The Administrative Law Judge concluded that the apportionment and allocation rules are in symmetry and do not unfairly apportion to the advantage of a resident and the disadvantage of a nonresident. In succinct terms, the Administrative Law Judge identified the underlying tension in this matter:
Simply because Connecticut does not, under its physical presence sourcing rules, recognize the income in question as New York source income, and instead taxes the same as Connecticut source income without credit for taxes paid to New York, does not serve to invalidate the regulation in issue as applied to petitioner . . . (Determination, conclusion of law "V").
ARGUMENTS ON EXCEPTION
Petitioner argues that the convenience of the employer rule applied to the facts of this case violates the Due Process Clause and the dormant Commerce Clause by taxing in New York salary properly apportioned to Connecticut for the days petitioner was physically present in Connecticut, working as an employee of his New York employer. Petitioner contends that the Supreme Court's decision in Central Greyhound Lines v. Mealey (334 US 653, 92 L Ed 1633) requires fair apportionment of nonresident income tax liability based on the taxpayer's in-state and out-of-state physical presence. Petitioner argues that the Speno and Colleary cases do not dispose of the constitutional issues raised by him in this matter. In addition, petitioner points out that the Division's own regulations acknowledge an obligation to apportion income when an employee's out-of-state presence is required by his employer. He concludes that there is no constitutionally sound distinction between those days and days worked out-of-state for the employee's own convenience. Further, petitioner argues that neither the public services provided by New York nor the possibility of a tax-motivated decision justify the failure to apportion income.
Petitioner believes the application of the convenience rule to him causes double taxation in violation of the constitutional requirement that state taxes be externally consistent. Petitioner reasons that Connecticut has primary constitutional authority for taxing a resident on the days he works in Connecticut, being the state of residence and source of income.
Petitioner argues that the Administrative Law Judge misread the relevant case law on application of the Commerce Clause to his situation and ignored the economic disadvantage that the convenience rule inflicts on nonresidents who work at home versus residents who work at home.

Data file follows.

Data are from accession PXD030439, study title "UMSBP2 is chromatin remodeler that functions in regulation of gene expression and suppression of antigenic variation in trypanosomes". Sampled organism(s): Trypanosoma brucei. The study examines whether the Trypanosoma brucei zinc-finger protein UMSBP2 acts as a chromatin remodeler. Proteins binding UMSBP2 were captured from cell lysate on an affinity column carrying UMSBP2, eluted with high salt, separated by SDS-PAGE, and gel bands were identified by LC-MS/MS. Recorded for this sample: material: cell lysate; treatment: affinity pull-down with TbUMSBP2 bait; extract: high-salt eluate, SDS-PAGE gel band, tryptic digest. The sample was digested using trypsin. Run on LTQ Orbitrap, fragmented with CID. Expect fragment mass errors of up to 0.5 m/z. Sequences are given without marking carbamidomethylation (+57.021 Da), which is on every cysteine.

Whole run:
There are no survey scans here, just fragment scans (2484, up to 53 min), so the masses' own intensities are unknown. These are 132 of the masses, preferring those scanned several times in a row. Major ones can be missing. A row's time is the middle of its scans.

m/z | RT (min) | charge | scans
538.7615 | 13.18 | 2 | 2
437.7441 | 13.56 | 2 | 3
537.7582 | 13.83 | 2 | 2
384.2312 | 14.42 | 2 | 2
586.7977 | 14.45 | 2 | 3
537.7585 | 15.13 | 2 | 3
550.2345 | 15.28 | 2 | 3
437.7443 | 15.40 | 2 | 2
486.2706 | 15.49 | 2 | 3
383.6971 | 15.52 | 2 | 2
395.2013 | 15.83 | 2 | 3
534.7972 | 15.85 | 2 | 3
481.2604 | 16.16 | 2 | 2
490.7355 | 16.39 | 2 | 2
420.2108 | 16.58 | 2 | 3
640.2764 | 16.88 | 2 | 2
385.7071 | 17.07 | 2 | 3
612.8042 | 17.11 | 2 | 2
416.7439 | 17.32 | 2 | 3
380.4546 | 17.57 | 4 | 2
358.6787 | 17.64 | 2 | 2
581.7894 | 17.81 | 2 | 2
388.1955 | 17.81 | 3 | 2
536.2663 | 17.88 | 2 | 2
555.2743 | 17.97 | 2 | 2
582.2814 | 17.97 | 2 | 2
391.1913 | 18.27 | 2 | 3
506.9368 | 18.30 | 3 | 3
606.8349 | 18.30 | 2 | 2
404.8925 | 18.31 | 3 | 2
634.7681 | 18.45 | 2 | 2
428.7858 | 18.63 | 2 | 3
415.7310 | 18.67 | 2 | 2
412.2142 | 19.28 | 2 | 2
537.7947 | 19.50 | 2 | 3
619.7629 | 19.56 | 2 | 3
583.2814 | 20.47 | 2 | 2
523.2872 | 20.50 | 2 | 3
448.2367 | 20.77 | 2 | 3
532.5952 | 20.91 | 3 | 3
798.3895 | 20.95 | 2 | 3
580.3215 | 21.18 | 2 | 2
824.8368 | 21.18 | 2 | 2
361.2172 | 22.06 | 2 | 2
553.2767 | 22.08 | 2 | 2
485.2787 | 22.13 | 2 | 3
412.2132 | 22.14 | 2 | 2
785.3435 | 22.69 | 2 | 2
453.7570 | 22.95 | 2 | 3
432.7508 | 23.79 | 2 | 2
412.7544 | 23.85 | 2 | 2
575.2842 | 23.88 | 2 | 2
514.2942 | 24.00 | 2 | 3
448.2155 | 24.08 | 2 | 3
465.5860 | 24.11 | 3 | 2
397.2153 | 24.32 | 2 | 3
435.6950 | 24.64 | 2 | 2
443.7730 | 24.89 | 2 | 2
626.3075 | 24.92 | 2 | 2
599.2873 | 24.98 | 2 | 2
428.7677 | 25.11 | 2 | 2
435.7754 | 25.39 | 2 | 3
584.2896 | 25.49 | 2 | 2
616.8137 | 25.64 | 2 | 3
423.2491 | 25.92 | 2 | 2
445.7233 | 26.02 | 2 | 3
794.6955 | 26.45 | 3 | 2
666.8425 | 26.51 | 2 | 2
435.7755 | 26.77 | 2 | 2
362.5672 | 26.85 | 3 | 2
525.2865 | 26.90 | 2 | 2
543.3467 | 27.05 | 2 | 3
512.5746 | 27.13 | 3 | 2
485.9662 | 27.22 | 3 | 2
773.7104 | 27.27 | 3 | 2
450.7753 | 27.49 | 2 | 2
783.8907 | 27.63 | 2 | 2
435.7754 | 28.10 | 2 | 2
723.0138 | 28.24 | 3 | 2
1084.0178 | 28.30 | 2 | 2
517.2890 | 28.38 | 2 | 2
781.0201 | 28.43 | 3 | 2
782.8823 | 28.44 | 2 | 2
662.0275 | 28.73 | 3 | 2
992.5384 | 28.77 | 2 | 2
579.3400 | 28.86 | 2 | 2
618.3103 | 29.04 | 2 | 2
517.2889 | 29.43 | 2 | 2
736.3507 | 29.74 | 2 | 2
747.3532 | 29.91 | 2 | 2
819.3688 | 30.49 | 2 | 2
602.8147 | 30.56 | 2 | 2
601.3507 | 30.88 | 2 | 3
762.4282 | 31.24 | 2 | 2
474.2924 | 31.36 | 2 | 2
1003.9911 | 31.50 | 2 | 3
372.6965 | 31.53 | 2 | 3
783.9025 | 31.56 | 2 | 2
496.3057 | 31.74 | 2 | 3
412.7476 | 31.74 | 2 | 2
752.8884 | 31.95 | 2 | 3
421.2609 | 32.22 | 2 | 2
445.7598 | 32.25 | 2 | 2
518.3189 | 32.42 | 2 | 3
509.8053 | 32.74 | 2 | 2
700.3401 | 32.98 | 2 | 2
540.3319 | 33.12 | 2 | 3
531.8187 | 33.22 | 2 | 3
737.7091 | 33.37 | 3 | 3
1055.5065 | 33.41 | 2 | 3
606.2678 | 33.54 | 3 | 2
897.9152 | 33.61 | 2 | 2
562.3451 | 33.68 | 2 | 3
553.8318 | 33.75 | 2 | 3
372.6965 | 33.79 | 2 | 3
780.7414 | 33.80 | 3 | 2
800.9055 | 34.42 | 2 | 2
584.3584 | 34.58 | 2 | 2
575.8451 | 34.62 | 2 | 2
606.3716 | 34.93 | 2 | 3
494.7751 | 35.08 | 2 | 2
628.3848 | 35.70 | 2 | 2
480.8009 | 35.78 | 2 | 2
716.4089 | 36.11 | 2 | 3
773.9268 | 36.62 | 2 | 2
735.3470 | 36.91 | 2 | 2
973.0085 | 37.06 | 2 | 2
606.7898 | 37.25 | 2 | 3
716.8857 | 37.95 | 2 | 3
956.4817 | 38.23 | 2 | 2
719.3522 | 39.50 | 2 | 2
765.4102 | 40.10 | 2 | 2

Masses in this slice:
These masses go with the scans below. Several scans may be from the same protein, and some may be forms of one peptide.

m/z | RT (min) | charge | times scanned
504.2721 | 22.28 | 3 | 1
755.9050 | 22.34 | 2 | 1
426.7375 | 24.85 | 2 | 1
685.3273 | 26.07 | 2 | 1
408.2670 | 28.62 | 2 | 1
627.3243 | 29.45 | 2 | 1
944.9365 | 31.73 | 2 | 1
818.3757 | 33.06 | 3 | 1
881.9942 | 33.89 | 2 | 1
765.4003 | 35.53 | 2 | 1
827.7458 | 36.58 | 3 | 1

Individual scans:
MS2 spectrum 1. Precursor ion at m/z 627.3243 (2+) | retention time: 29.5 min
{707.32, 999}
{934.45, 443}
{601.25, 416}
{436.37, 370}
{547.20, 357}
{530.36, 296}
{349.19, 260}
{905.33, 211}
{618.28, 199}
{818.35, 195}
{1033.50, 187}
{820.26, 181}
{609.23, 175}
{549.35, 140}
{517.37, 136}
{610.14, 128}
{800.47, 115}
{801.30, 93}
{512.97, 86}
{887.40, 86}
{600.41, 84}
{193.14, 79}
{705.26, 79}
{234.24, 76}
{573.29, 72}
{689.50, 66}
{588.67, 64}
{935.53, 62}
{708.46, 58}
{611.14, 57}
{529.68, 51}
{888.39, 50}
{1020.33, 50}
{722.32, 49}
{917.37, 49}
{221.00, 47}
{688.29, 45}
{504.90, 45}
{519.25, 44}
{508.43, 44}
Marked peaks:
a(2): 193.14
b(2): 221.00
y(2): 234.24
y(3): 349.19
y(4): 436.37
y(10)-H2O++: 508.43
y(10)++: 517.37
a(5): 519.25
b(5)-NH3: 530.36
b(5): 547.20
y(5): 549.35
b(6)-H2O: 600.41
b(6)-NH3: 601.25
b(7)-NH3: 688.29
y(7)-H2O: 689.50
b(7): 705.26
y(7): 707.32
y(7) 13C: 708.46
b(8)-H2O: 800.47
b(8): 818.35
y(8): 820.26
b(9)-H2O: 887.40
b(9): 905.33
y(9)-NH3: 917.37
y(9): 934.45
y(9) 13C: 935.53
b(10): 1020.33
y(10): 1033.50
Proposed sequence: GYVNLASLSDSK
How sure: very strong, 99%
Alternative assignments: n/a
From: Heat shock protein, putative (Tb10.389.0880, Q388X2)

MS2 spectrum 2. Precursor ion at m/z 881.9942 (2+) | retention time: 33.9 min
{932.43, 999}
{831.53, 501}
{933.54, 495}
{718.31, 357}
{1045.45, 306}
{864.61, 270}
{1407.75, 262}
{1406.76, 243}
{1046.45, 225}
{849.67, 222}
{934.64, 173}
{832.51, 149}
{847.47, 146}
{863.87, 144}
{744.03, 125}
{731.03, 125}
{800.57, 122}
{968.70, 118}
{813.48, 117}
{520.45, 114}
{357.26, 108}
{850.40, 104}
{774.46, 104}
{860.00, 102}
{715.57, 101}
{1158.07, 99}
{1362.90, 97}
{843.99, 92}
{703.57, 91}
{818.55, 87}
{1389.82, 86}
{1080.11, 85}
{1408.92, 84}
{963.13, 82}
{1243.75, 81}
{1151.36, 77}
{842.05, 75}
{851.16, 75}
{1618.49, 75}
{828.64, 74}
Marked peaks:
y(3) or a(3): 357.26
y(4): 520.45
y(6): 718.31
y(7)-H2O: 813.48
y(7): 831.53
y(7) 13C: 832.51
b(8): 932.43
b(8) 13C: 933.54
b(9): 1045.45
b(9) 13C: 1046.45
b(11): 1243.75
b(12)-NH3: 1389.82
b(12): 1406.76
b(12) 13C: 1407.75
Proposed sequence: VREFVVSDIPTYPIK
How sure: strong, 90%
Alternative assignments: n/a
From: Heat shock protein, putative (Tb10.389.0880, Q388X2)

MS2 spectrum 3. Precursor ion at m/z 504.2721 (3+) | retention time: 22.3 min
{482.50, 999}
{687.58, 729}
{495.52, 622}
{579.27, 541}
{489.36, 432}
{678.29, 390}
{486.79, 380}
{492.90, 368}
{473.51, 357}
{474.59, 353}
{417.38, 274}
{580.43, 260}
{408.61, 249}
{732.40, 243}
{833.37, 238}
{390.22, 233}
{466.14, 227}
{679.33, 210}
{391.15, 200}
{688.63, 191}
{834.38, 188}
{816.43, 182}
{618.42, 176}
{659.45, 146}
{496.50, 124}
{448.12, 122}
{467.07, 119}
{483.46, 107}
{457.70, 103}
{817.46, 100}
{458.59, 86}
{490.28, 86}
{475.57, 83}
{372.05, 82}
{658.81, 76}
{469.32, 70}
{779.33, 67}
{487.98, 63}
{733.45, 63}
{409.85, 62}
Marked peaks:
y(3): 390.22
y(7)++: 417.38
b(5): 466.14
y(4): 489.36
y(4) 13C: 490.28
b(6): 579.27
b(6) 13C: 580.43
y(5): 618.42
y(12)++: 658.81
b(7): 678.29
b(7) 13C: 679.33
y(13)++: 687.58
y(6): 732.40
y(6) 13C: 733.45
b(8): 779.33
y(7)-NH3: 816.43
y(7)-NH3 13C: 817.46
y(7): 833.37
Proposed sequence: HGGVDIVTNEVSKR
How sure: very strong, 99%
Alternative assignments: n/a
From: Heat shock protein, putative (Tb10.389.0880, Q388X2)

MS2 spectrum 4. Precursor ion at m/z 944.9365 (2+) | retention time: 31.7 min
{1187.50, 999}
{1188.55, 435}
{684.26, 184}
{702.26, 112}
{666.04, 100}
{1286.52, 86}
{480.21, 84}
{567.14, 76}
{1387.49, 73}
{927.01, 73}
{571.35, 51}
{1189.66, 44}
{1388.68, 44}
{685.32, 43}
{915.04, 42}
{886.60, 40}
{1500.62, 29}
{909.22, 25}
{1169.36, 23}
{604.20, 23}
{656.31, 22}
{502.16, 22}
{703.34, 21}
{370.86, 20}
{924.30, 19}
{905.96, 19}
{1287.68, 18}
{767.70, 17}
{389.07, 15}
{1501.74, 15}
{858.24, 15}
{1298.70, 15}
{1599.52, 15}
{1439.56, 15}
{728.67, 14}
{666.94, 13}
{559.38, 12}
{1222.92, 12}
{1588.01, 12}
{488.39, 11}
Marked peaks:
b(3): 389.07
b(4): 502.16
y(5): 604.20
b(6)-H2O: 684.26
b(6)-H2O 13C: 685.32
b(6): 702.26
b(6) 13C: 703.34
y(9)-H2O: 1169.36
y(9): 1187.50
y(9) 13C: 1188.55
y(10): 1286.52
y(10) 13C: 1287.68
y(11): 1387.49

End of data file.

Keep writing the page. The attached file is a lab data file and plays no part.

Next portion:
Finally, petitioner contends that Tennessee Gas Pipeline Co. v. Urbach (96 NY2d 124, 726 NYS2d 350) confirms his constitutional analysis. In Tennessee Gas, the Court of Appeals declared unconstitutional New York's tax on gas importers since that tax resulted in double taxation and, thus, failed the fair apportionment test under the Commerce Clause. Whereas the petitioner in Tennessee Gas focused on the internal consistency test, petitioner focused on the external consistency portion of the fair apportionment test. The basis for this is that the Court in Tennessee Gas said that the import tax contained no credit for taxes assessed on the purchase of the gas out-of-state and a double tax occurred, thereby creating an unconstitutional burden on interstate commerce. Petitioner maintains that New York's refusal to recognize the Connecticut tax burden causes double taxation and is not a permissible exercise of the State's taxing powers.
Tax Law § 631(a)(1) provides that the New York adjusted gross income of a nonresident individual shall include, among other items, the sum of the net amount of items of income, gain, loss and deduction entering into his Federal adjusted gross income, as defined in the laws of the United States for the taxable year, derived from or connected with New York sources. A nonresident individual's items of income, gain, loss and deduction derived from or connected with New York State sources are items, in part, attributable to a business, trade, profession or occupation carried on in New York State (Tax Law § 631[b]). The regulations promulgated pursuant to the statute provide as follows: